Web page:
Mohammed Nabulsi, first year law student and member of the committee, said his organization was not aware that Rosh Hashanah was that night and that the scheduling was not intentional. 

“We don’t plan our activities around holidays,” Nabulsi said. “As far as the Texans for Israel goes, the problem that the Palestine Solidarity Committee has with groups like this is that the ideology that they operate under is Zionism, and we can’t work with Zionism.”

Nabulsi said he thought the reason the struggles had been linked by both Palestinians and people of Ferguson is that they see a common humanity. 

“I think the most important thing said tonight is that the struggles for both Palestinian rights in Palestine and Israel and the struggle for rights of people of color in the U.S. are commonly linked by the fact that we are all human,” Nabulsi said. 

During the discussion, Shingavi said he was not arguing that the situations in Palestine and Ferguson were identical, but he wanted to discuss activism using the analytic tools of an academic context. 

“What I am going to be arguing is that if you are outraged by what the police did in Ferguson, you might want to get a closer look at what routinely happens in Palestine,” Shingavi said.

This article has been updated since its original publication.

Assistant professor Snehal Shingavi and author Rahul Mahajan discuss the rise of religious nationalism in the context of the upcoming 2014 election in India at the Belo Center for New Media on Tuesday night.

Photo Credit: Mengwen Cao | Daily Texan Staff

A student organization hosted a discussion Tuesday night on the upcoming 2014 elections in India and its current political atmosphere, featuring English assistant professor Snehal Shingavi and author Rahul Mahajan.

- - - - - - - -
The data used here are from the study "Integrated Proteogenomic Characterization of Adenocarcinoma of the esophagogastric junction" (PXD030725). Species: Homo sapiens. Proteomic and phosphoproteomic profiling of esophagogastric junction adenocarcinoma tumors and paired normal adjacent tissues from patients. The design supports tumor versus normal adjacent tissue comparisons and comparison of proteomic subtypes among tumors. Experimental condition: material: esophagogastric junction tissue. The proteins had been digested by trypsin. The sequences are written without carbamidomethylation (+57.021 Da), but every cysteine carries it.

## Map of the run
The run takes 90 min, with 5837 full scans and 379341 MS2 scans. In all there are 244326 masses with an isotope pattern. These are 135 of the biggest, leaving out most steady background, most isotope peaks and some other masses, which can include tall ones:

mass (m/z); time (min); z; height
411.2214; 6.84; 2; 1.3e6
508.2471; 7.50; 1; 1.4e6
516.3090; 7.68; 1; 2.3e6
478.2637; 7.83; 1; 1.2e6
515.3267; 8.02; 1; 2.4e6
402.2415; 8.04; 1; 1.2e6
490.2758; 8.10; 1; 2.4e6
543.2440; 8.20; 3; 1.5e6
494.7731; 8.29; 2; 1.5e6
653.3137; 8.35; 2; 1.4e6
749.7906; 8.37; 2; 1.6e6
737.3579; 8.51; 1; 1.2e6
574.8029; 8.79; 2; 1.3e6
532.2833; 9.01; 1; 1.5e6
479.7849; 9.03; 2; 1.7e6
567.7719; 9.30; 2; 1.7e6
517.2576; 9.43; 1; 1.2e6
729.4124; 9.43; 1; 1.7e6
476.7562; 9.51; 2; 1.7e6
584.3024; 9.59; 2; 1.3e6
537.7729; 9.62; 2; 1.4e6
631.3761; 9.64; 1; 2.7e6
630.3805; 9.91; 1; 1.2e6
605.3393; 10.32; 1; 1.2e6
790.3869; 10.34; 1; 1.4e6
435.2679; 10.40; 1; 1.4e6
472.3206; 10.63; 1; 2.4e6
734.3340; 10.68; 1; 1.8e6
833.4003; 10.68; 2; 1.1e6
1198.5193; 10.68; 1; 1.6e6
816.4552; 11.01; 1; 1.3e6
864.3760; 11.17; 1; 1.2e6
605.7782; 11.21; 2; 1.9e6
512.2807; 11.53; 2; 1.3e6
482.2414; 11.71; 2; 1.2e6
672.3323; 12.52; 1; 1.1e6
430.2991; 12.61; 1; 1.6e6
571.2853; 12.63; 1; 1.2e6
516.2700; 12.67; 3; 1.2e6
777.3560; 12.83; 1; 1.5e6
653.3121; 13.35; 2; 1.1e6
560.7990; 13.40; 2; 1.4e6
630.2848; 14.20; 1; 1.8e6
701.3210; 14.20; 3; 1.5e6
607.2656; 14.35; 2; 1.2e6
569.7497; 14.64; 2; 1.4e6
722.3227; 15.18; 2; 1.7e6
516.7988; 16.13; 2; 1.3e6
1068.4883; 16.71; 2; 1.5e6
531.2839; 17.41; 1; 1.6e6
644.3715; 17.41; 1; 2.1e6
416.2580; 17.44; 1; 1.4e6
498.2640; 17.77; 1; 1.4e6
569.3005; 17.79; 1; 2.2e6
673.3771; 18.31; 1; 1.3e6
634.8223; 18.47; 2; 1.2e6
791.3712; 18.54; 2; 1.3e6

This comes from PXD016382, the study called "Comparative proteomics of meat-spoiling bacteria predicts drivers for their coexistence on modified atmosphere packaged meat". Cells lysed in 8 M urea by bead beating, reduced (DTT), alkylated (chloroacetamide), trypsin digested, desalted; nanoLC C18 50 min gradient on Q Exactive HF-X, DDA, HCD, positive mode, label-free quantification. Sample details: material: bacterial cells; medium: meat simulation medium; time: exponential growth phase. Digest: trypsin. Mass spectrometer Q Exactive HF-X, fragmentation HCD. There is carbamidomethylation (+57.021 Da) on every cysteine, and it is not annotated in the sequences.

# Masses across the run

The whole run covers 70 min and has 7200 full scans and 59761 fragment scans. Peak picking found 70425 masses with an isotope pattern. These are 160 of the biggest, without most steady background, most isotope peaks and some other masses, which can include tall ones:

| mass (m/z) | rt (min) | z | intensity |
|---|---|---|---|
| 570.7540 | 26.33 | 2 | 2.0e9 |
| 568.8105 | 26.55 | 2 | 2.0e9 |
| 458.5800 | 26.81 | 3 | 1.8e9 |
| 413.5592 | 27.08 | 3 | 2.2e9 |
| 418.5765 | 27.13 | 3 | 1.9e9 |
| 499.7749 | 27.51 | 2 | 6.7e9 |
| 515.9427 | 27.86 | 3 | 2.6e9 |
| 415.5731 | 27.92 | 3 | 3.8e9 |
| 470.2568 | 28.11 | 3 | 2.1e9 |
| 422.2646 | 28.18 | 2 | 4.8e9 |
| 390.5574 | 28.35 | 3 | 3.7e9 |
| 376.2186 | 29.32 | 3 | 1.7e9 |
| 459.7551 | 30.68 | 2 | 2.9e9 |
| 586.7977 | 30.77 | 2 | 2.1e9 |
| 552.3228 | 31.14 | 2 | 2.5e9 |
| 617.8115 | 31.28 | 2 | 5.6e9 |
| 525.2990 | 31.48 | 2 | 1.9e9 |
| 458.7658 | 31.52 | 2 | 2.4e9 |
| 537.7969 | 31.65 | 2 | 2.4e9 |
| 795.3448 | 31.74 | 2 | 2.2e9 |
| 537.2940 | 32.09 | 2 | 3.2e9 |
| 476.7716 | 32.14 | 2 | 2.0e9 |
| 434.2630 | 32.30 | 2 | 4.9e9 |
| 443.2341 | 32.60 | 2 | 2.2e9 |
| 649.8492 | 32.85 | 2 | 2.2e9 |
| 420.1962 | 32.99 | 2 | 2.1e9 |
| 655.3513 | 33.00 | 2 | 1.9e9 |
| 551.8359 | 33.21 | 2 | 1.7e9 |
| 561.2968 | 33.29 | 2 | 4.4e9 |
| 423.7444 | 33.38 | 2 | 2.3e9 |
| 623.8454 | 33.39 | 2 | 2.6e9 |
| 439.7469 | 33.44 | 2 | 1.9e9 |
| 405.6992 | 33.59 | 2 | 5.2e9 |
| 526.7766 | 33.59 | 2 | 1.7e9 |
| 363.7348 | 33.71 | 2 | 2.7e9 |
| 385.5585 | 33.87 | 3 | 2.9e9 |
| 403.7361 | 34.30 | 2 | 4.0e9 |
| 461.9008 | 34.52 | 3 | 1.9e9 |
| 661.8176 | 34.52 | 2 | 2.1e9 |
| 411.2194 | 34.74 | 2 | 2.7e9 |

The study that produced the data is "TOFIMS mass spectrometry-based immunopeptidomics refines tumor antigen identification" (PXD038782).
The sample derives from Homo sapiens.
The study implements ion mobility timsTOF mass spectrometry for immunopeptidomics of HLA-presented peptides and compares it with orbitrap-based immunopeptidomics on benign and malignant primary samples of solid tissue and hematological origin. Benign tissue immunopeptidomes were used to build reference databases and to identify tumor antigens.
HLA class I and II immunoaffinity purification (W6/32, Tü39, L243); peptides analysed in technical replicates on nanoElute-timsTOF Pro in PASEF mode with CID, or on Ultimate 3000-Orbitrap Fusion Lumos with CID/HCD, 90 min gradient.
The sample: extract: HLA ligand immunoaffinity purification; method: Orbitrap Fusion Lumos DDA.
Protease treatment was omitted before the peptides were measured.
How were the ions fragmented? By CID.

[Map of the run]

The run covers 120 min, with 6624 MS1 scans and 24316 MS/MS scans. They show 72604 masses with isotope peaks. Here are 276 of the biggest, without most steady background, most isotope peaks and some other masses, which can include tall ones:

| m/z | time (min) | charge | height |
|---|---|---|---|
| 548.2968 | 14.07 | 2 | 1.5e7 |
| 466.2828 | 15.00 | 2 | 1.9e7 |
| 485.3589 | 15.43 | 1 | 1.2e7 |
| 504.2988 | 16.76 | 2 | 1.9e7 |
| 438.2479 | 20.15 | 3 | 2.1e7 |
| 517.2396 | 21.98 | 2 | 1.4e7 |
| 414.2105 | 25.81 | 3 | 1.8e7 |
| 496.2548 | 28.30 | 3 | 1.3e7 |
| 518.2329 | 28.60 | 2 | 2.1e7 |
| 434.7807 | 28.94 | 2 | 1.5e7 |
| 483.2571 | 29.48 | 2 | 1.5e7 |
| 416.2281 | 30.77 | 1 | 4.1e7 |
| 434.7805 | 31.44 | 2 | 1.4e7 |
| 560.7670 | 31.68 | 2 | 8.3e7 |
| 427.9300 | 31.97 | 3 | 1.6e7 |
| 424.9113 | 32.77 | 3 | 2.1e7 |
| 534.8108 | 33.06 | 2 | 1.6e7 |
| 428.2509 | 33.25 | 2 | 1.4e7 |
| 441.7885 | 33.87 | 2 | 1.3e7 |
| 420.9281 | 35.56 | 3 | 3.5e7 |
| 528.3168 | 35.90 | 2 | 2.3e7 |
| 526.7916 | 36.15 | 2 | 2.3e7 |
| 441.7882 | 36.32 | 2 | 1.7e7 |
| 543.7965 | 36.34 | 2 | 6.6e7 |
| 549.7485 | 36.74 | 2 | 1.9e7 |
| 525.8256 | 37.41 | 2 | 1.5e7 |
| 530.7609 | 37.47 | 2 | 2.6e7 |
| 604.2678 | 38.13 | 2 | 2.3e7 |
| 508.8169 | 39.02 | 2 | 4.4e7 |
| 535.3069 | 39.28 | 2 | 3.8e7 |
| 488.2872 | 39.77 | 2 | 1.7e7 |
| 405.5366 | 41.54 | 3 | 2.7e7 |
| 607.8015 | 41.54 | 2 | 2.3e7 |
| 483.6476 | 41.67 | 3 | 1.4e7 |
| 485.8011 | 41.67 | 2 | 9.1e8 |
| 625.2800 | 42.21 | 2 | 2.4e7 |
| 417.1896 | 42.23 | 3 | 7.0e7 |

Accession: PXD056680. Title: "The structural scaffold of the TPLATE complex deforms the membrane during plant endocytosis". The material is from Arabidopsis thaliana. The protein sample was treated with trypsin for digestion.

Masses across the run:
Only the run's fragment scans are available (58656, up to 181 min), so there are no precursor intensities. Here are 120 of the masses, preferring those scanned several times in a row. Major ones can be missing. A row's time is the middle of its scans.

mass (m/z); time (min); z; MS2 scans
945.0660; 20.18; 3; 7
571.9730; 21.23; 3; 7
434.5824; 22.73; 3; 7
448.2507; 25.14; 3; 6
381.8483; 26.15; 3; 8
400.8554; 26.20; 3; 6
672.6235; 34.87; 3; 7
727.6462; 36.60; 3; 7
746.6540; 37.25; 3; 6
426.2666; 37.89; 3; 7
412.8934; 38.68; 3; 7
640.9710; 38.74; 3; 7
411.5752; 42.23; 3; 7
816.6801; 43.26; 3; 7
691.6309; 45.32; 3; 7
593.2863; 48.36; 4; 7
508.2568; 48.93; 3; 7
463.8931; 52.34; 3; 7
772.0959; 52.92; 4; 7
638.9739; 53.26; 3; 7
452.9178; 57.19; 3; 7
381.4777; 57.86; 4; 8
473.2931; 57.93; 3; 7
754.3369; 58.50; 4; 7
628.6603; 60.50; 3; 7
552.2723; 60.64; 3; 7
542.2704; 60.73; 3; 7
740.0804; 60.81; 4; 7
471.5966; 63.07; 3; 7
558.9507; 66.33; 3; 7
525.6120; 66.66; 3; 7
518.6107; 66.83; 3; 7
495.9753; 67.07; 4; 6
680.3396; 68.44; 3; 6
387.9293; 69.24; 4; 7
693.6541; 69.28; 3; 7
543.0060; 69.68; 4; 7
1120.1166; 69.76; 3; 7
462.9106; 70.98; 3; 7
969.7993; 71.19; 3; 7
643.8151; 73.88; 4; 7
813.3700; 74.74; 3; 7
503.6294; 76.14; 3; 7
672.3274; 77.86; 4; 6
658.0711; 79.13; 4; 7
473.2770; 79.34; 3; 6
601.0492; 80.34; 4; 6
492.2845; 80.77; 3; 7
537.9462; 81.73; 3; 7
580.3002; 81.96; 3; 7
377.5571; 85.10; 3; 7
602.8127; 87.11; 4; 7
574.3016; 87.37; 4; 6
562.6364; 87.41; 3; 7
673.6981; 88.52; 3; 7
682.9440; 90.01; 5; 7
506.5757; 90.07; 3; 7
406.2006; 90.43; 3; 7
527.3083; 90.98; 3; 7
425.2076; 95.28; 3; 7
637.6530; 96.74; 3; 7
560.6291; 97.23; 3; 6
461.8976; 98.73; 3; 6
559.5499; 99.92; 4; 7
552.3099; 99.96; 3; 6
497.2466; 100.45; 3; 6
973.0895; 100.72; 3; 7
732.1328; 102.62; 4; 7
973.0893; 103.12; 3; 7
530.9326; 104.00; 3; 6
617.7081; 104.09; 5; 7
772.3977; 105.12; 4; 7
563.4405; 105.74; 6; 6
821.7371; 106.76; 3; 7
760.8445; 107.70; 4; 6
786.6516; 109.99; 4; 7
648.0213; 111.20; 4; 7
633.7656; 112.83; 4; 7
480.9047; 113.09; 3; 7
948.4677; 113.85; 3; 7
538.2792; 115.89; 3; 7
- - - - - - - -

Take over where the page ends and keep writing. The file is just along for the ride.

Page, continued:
The talk, “Is Intolerance on the Rise in India?,” was put on by the Azad Forum for Social Justice, an organization centered on raising awareness about politics in South Asia. Journalism professor Robert Jensen, who moderated the talk, said it was an opportunity to learn about another part of the world and get an understanding of how U.S. trends affect other areas.

“In the United States, there’s been a growth and appreciation of diversity and multiculturalism along with the need to be tolerant,” Jensen said. “But often tolerance is used as a defense against critical thinking and engagement. I think this notion of tolerance without critique is very dangerous, and that’s what we’re here to do tonight.”

Narendra Modi is the prime ministerial candidate for the Bharatiya Janata Party, but he is surrounded by controversy because of his alleged involvement in massacres of Muslims in India, according to Mahajan. Mahajan said Modi has not been held accountable for his involvement in the massacres in the 12 years since they occurred.

“It’s quite a remarkable thing — a politician who is deeply involved in a series of massacres that probably claimed 2000 lives, and then, later in 2002, essentially campaigns on the basis of the massacres,” Mahajan said. “The problem with figuring out all of the details of this is that the investigations were done in a context where [those questioned] were subject to large amounts of coercion.” 

The latest polls show Modi is headed toward a victory in the upcoming election, Mahajan said. 

In order to add context to Modi’s candidacy, Shingavi said Hindutva, an invented phenomenon meant to revitalize the Hindu religion and culture, is associated with the massacres.

Parvathy Prem, an aerospace engineering graduate student, said she came to fully understand the progression that led to the current state in India and get opinions on the matter, as she has thought a lot about the matter in the last few months.

“As an Indian, I think the upcoming elections are hugely important,” Prem said. “I also thought it was interesting that both speakers thought the way to go about fighting communalism is going about economic change.”

 

Clarification: This story has been updated from its original version. Hindutva, an invented phenomenon meant to revitalize the Hindu religion and culture, is associated with the massacres.